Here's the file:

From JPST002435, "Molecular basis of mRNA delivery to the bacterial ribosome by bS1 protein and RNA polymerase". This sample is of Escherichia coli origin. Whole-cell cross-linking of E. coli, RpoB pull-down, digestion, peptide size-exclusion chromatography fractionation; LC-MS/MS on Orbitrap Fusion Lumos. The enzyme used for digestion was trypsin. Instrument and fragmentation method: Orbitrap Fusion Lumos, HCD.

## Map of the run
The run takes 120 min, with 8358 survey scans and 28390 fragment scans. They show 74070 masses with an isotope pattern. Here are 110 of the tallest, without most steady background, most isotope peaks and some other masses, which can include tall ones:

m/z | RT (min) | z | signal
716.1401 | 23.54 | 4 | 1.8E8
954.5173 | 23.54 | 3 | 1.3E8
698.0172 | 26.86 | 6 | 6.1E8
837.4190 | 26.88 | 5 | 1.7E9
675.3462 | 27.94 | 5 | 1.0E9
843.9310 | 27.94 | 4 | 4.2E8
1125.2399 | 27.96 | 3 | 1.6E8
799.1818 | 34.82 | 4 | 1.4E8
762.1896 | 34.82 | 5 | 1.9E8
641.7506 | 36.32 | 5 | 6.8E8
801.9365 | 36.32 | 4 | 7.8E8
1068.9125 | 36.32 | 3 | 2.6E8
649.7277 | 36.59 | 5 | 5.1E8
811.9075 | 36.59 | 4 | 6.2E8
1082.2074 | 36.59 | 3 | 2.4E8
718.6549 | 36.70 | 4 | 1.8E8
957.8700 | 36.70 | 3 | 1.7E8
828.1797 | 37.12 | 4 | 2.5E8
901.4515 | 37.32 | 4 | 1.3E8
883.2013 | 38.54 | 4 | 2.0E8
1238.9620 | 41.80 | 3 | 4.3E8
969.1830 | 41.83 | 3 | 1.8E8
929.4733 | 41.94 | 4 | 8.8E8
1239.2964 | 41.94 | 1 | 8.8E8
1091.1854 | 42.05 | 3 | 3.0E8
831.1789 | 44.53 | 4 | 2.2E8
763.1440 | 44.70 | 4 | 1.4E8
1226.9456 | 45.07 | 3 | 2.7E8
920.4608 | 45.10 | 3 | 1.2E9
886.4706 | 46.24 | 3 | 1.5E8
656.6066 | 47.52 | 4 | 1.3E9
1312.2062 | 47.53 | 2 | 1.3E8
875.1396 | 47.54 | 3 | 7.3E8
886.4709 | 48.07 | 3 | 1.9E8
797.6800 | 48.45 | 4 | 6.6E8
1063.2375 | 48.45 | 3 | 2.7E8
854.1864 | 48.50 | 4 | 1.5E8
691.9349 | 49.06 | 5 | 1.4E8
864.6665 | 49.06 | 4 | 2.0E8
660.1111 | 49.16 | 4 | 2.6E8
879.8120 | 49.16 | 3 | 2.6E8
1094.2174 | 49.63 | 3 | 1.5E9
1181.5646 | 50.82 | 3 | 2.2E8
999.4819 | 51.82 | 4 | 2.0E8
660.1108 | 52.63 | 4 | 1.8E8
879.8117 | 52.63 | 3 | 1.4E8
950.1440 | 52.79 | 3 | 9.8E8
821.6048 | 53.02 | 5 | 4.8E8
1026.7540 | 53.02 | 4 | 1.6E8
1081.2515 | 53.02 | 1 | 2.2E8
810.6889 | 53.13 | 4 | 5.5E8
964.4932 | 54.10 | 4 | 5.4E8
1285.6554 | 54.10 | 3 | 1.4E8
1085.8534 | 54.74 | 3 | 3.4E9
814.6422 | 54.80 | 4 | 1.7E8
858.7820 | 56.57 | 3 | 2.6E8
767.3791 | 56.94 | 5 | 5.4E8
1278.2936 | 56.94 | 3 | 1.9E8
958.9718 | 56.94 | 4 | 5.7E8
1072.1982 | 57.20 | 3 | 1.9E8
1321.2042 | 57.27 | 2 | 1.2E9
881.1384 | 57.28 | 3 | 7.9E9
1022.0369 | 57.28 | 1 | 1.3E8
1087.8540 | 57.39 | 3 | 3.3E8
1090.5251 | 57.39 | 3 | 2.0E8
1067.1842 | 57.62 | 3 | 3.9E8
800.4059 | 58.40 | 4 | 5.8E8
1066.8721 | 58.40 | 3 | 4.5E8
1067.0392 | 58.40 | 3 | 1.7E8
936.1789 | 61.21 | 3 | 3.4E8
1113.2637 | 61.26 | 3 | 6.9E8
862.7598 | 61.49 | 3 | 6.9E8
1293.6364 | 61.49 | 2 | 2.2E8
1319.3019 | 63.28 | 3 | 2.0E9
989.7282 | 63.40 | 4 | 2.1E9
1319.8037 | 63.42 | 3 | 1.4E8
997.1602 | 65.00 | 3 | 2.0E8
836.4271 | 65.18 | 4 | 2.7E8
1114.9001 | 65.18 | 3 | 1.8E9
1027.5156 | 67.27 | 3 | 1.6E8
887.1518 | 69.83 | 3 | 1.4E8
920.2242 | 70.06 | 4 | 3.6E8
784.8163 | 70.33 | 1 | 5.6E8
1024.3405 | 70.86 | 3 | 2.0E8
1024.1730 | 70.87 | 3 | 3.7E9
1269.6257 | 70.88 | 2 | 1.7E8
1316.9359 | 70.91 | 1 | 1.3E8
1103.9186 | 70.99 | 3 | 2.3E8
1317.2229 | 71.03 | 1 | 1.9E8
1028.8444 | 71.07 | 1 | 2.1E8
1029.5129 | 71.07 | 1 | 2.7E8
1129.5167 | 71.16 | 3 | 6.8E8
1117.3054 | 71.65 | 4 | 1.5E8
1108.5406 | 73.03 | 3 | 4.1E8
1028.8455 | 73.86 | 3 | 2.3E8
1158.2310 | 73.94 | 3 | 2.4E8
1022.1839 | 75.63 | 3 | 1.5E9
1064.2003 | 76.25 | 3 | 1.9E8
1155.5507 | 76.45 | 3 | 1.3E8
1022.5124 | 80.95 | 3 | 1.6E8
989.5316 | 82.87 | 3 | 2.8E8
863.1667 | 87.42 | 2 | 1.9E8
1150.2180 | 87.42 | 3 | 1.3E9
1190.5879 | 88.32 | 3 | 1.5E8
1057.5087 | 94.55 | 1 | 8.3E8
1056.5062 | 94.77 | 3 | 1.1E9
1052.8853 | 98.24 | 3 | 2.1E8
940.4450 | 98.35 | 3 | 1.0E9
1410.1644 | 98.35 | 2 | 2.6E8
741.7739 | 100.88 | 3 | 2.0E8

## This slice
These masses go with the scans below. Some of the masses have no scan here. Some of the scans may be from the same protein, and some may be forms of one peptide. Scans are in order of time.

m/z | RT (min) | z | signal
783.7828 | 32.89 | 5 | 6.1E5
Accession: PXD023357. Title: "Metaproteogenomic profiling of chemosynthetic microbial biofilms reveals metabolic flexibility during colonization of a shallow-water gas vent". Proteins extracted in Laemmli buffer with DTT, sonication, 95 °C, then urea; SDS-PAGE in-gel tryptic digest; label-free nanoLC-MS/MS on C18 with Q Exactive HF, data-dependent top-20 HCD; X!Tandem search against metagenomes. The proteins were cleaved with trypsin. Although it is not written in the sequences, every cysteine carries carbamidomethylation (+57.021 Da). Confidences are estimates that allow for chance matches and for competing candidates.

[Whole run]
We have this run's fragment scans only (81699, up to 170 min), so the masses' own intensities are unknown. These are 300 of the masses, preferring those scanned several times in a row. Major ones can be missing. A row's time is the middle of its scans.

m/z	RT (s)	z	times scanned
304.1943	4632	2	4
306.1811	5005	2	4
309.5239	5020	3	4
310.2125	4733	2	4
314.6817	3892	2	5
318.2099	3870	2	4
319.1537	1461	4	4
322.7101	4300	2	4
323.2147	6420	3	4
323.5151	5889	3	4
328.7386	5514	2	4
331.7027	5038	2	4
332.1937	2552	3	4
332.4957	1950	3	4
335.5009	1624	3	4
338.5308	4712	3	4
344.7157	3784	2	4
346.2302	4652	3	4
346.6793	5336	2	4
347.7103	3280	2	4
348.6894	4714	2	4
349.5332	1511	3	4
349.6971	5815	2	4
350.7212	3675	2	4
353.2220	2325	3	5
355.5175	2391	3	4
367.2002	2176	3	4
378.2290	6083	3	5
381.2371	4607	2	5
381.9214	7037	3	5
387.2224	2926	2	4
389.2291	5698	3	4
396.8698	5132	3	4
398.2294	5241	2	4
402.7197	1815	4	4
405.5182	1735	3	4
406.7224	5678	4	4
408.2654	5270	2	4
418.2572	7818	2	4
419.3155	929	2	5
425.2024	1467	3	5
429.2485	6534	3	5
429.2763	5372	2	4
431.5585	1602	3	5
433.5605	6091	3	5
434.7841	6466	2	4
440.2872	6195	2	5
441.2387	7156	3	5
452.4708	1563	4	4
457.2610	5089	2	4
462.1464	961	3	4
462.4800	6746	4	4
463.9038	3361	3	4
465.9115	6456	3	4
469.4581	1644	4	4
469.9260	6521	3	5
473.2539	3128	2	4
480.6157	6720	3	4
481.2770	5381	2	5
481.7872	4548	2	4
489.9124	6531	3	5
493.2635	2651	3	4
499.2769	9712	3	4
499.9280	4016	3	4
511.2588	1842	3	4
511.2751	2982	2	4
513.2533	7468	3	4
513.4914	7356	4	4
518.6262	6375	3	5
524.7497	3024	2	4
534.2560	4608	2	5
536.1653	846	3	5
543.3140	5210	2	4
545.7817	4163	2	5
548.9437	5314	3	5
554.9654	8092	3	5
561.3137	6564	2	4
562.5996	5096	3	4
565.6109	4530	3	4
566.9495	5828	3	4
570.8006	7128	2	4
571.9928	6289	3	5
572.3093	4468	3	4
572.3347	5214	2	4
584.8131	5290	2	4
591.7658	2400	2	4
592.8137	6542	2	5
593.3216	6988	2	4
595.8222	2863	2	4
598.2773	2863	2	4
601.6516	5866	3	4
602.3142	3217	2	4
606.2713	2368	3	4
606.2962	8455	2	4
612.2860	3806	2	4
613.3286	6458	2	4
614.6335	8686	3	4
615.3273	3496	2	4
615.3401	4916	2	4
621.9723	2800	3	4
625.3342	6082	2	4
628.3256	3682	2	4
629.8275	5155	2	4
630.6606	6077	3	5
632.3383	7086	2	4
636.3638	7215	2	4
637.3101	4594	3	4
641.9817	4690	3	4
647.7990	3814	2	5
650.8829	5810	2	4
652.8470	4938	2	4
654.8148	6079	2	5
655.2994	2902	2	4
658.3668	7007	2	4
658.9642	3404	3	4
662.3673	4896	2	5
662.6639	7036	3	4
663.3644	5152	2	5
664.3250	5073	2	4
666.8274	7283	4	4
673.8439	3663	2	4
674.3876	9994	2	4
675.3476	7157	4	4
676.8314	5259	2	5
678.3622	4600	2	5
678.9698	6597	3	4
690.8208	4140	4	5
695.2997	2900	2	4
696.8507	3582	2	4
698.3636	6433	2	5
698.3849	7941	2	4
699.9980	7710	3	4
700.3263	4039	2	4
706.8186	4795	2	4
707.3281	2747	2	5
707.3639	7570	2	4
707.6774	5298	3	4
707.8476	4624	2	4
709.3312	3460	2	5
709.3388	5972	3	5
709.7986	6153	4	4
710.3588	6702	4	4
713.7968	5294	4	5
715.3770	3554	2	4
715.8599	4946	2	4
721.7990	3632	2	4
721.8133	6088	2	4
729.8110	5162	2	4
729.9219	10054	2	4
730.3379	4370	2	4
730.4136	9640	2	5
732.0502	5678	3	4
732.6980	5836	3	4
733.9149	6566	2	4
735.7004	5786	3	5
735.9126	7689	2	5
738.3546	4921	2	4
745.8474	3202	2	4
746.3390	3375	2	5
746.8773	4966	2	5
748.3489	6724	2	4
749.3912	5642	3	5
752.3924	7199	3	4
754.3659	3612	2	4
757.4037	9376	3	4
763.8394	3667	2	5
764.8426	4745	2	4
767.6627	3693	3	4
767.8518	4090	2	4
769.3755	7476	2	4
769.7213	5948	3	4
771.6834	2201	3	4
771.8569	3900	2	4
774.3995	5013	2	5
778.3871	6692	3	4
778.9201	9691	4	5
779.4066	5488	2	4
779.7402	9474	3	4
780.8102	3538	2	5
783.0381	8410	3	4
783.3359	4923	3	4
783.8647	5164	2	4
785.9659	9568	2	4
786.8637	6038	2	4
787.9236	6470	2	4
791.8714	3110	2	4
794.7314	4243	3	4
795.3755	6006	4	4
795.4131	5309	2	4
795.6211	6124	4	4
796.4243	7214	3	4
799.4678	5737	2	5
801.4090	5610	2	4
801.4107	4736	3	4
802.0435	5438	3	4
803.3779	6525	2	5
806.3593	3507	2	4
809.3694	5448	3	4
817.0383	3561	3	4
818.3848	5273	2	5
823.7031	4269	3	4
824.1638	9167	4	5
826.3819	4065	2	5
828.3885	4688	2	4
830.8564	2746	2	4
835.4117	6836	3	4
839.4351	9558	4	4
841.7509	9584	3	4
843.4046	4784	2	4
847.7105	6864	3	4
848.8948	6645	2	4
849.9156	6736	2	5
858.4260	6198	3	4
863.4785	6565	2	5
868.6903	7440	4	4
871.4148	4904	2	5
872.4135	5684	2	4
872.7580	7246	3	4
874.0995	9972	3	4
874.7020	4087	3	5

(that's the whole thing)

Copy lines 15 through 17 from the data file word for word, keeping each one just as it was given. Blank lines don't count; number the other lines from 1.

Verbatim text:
801.9365 | 36.32 | 4 | 7.8E8
1068.9125 | 36.32 | 3 | 2.6E8
649.7277 | 36.59 | 5 | 5.1E8